Renewable ethanol producers challenge EU’s FuelEU regulation

Renewable ethanol producers in Europe have taken legal action against the European Union’s FuelEU Maritime regulation, asserting that it fails to acknowledge the merits of sustainable first-generation crop-based biofuels.

The European renewable ethanol producers’ group, ePURE, released a statement on January 31, contending that the FuelEU Maritime regulation violates EU procedures and fails to recognize the positive environmental impact of sustainable first-generation crop-based biofuels.

As part of the FuelEU Maritime initiative, Brussels has expanded its Emissions Trading Scheme to cover maritime transport from 2024.

Moreover, the EU plans to tighten the greenhouse intensity of bunker fuels used in EU-related trades through FuelEU Maritime rules starting in 2025.

The legal challenge seeks to annul a section of the EU legislation that equates first-generation crop-based biofuels with the least favorable fossil fuel pathway in terms of emission factors.

Consequently, the FuelEU Maritime Regulation effectively excludes Renewable Energy Directive (RED)-compliant crop-based biofuels from the decarbonization objectives of the maritime sector.

The legal action is founded on multiple arguments, including the assertion that the European Parliament and the Council made a manifest error of assessment by not relying on scientific and technical data in formulating their environmental policy.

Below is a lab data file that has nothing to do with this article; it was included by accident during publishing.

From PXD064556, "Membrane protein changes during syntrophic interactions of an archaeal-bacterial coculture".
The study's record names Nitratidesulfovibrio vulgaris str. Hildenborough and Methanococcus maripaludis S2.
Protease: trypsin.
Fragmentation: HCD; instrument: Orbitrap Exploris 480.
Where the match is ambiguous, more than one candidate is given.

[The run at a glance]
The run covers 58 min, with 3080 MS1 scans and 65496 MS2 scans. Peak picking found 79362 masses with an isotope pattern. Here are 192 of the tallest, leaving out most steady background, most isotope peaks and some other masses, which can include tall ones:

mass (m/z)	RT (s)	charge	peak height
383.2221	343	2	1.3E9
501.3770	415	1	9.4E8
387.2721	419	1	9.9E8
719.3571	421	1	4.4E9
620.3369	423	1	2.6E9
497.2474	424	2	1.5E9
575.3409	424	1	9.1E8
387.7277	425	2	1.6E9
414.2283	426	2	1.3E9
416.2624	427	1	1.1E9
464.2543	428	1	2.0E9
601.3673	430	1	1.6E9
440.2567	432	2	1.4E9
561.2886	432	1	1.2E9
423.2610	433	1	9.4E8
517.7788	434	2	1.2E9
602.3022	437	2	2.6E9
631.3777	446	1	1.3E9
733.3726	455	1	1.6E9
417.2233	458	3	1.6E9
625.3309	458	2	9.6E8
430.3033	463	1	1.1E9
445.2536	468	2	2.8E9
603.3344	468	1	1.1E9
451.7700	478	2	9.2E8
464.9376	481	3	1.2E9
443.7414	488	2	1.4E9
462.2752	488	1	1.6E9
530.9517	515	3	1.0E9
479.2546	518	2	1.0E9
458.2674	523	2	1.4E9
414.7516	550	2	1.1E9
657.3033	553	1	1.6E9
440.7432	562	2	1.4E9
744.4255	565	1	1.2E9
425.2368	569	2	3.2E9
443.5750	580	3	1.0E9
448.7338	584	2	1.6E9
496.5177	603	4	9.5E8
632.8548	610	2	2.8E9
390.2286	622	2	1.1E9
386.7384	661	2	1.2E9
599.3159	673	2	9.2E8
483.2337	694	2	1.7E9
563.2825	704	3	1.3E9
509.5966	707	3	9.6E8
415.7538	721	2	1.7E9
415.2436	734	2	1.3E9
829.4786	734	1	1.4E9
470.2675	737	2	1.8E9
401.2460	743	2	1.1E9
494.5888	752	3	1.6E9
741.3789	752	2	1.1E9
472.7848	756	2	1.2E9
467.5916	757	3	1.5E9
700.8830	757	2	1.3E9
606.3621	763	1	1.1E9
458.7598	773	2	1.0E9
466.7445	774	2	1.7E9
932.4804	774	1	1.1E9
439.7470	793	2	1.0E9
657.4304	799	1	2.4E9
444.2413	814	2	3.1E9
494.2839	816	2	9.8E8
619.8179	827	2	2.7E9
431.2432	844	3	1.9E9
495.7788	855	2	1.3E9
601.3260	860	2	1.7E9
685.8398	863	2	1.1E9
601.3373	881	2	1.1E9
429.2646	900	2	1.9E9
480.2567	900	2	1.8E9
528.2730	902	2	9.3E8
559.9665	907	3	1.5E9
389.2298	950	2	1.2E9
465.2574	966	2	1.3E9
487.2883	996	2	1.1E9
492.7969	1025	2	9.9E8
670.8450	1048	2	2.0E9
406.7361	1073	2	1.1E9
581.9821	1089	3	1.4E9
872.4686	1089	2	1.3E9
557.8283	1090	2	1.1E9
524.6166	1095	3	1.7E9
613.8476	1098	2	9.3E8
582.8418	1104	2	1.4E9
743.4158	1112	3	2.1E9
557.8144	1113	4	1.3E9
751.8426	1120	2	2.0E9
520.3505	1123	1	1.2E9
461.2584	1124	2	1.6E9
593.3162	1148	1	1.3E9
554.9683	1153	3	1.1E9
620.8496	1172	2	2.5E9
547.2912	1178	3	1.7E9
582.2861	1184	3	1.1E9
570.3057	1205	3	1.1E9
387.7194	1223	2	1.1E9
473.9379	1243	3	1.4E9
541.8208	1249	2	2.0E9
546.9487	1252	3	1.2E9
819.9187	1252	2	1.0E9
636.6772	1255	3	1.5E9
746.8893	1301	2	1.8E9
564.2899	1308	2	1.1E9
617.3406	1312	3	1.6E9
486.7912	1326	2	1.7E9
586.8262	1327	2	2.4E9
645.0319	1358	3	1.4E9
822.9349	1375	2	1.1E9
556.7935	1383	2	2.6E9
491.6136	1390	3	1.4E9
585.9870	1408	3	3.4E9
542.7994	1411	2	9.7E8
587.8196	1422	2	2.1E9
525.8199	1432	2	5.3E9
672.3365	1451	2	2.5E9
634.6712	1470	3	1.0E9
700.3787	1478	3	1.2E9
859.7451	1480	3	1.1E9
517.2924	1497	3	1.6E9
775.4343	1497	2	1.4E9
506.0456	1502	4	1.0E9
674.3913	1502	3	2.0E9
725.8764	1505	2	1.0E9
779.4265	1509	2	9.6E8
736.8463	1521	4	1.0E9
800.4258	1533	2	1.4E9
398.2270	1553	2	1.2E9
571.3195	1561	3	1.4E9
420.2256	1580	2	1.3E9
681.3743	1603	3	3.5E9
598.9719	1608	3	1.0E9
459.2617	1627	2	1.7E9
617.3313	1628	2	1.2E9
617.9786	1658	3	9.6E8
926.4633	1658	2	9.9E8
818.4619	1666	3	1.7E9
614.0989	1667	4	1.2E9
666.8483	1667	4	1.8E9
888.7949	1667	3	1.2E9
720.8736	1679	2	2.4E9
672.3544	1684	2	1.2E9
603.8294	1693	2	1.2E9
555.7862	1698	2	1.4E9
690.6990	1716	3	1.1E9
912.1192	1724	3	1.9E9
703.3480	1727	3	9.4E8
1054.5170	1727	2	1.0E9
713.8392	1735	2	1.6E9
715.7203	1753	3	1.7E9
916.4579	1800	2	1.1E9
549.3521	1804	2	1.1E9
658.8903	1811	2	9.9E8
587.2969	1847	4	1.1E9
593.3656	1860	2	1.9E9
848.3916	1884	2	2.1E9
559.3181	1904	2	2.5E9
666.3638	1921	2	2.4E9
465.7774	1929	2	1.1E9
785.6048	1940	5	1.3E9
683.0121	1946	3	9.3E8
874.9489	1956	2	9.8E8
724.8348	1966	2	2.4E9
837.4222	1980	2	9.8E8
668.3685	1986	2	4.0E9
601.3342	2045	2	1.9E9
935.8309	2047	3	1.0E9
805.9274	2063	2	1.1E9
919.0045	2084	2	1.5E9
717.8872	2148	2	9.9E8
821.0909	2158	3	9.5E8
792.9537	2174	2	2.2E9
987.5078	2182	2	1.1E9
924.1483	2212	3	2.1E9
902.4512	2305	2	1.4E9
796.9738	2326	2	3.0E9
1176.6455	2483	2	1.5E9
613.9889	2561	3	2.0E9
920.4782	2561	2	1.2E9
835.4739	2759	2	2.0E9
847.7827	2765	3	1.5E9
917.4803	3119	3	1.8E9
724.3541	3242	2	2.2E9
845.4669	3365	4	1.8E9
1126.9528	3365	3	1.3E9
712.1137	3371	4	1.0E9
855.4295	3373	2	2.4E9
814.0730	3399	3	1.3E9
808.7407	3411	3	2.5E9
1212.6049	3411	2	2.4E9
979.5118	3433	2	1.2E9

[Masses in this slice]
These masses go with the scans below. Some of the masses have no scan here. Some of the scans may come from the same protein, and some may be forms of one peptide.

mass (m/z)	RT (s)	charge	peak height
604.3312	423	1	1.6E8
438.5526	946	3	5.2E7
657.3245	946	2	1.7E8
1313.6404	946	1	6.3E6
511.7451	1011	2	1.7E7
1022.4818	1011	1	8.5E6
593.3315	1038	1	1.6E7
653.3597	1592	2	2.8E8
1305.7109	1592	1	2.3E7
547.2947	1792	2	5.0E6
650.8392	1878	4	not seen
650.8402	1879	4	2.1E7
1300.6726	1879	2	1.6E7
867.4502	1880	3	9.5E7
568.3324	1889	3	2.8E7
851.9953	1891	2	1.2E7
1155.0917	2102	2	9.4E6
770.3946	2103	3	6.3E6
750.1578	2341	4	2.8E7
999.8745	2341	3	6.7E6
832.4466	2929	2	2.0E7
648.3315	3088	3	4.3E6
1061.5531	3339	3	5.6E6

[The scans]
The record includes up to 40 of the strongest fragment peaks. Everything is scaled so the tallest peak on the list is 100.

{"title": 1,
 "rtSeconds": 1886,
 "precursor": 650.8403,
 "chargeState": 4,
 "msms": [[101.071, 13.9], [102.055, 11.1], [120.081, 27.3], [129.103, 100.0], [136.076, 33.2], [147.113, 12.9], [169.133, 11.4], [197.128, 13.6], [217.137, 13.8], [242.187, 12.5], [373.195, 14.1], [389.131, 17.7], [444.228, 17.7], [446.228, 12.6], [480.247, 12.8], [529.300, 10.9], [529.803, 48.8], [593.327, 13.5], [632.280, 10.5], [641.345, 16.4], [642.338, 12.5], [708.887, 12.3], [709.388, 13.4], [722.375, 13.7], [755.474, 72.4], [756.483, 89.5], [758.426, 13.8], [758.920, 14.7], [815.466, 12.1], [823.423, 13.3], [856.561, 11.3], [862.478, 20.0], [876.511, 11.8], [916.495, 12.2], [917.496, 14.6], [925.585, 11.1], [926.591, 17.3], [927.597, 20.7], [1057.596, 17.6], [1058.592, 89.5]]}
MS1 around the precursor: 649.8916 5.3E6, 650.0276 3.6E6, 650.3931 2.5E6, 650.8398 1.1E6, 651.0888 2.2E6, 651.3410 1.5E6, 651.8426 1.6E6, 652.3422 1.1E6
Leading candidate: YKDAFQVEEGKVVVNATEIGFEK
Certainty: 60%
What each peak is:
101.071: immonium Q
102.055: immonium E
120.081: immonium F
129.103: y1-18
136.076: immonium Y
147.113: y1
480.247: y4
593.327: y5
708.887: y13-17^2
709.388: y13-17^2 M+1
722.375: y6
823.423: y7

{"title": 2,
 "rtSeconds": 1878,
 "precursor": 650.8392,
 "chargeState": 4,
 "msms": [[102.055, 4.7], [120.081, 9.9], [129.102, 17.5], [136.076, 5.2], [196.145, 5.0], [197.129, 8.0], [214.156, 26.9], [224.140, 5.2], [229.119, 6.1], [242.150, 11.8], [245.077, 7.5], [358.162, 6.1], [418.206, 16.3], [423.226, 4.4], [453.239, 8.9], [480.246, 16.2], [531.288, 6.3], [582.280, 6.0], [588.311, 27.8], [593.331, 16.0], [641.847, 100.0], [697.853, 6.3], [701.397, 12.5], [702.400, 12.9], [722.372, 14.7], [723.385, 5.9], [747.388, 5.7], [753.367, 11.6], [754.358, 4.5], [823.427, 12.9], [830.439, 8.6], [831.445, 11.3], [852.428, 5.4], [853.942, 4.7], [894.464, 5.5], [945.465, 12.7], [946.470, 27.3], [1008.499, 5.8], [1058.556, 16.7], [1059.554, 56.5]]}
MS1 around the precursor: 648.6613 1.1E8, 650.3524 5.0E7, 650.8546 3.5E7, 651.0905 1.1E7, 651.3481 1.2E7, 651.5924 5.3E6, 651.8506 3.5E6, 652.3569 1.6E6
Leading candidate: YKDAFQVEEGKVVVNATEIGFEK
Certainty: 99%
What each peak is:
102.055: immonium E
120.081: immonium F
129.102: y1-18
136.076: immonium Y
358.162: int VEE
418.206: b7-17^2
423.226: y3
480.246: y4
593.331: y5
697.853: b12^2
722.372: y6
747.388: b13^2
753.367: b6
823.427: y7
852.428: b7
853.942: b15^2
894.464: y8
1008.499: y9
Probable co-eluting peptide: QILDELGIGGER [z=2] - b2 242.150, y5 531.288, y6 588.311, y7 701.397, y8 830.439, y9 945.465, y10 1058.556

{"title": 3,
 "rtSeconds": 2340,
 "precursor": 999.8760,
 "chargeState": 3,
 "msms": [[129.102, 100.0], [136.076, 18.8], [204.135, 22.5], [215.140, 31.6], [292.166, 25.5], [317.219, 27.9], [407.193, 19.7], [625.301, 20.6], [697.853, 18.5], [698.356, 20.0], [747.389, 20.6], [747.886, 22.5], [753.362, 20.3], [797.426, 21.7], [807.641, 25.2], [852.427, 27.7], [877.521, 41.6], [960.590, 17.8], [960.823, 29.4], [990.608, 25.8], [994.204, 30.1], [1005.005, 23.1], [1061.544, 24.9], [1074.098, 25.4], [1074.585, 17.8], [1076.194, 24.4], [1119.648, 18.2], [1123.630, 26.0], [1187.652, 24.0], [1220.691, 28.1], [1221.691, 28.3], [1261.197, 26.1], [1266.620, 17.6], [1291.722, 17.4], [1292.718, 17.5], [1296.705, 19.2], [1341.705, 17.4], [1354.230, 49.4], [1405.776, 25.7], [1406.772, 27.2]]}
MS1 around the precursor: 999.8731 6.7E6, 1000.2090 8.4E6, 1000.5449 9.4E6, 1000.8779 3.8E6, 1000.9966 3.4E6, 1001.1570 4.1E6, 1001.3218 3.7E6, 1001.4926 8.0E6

The challenge also claims a violation of the principle of proportionality by equating RED-compliant crop-based biofuels with the least favorable fossil fuel in maritime transport.

Additionally, producers argue that the EU breached the principle of equal treatment due to inconsistencies in the methodology used to calculate the greenhouse gas (GHG) intensity of energy used on ships, which is not consistent with RED’s biofuel GHG emission calculation.

The legal application for annulment was submitted to the General Court of the European Union on December 18, with ePURE and Pannonia Bio Zrt among the filing parties.

The FuelEU Maritime Regulation’s potential impact on the cost of ship fuel was highlighted by a study published by Denmark’s Maersk Mc-Kinney Moller Center for Zero-Carbon Shipping on January 29.

The study suggested that the Emissions Trading Scheme and FuelEU Maritime could lead to a 100 per cent increase in fuel costs for ships using very low sulfur fuel oil by 2030 and more than five times the current cost by 2050.

Looking ahead, in 2030, alternative bunker fuels, excluding LNG and LPG, are anticipated to account for 2.2 per cent of total global bunker demand of 328 million mt.

Tags: eu, FuelEU, LNG, Renewable Ethanol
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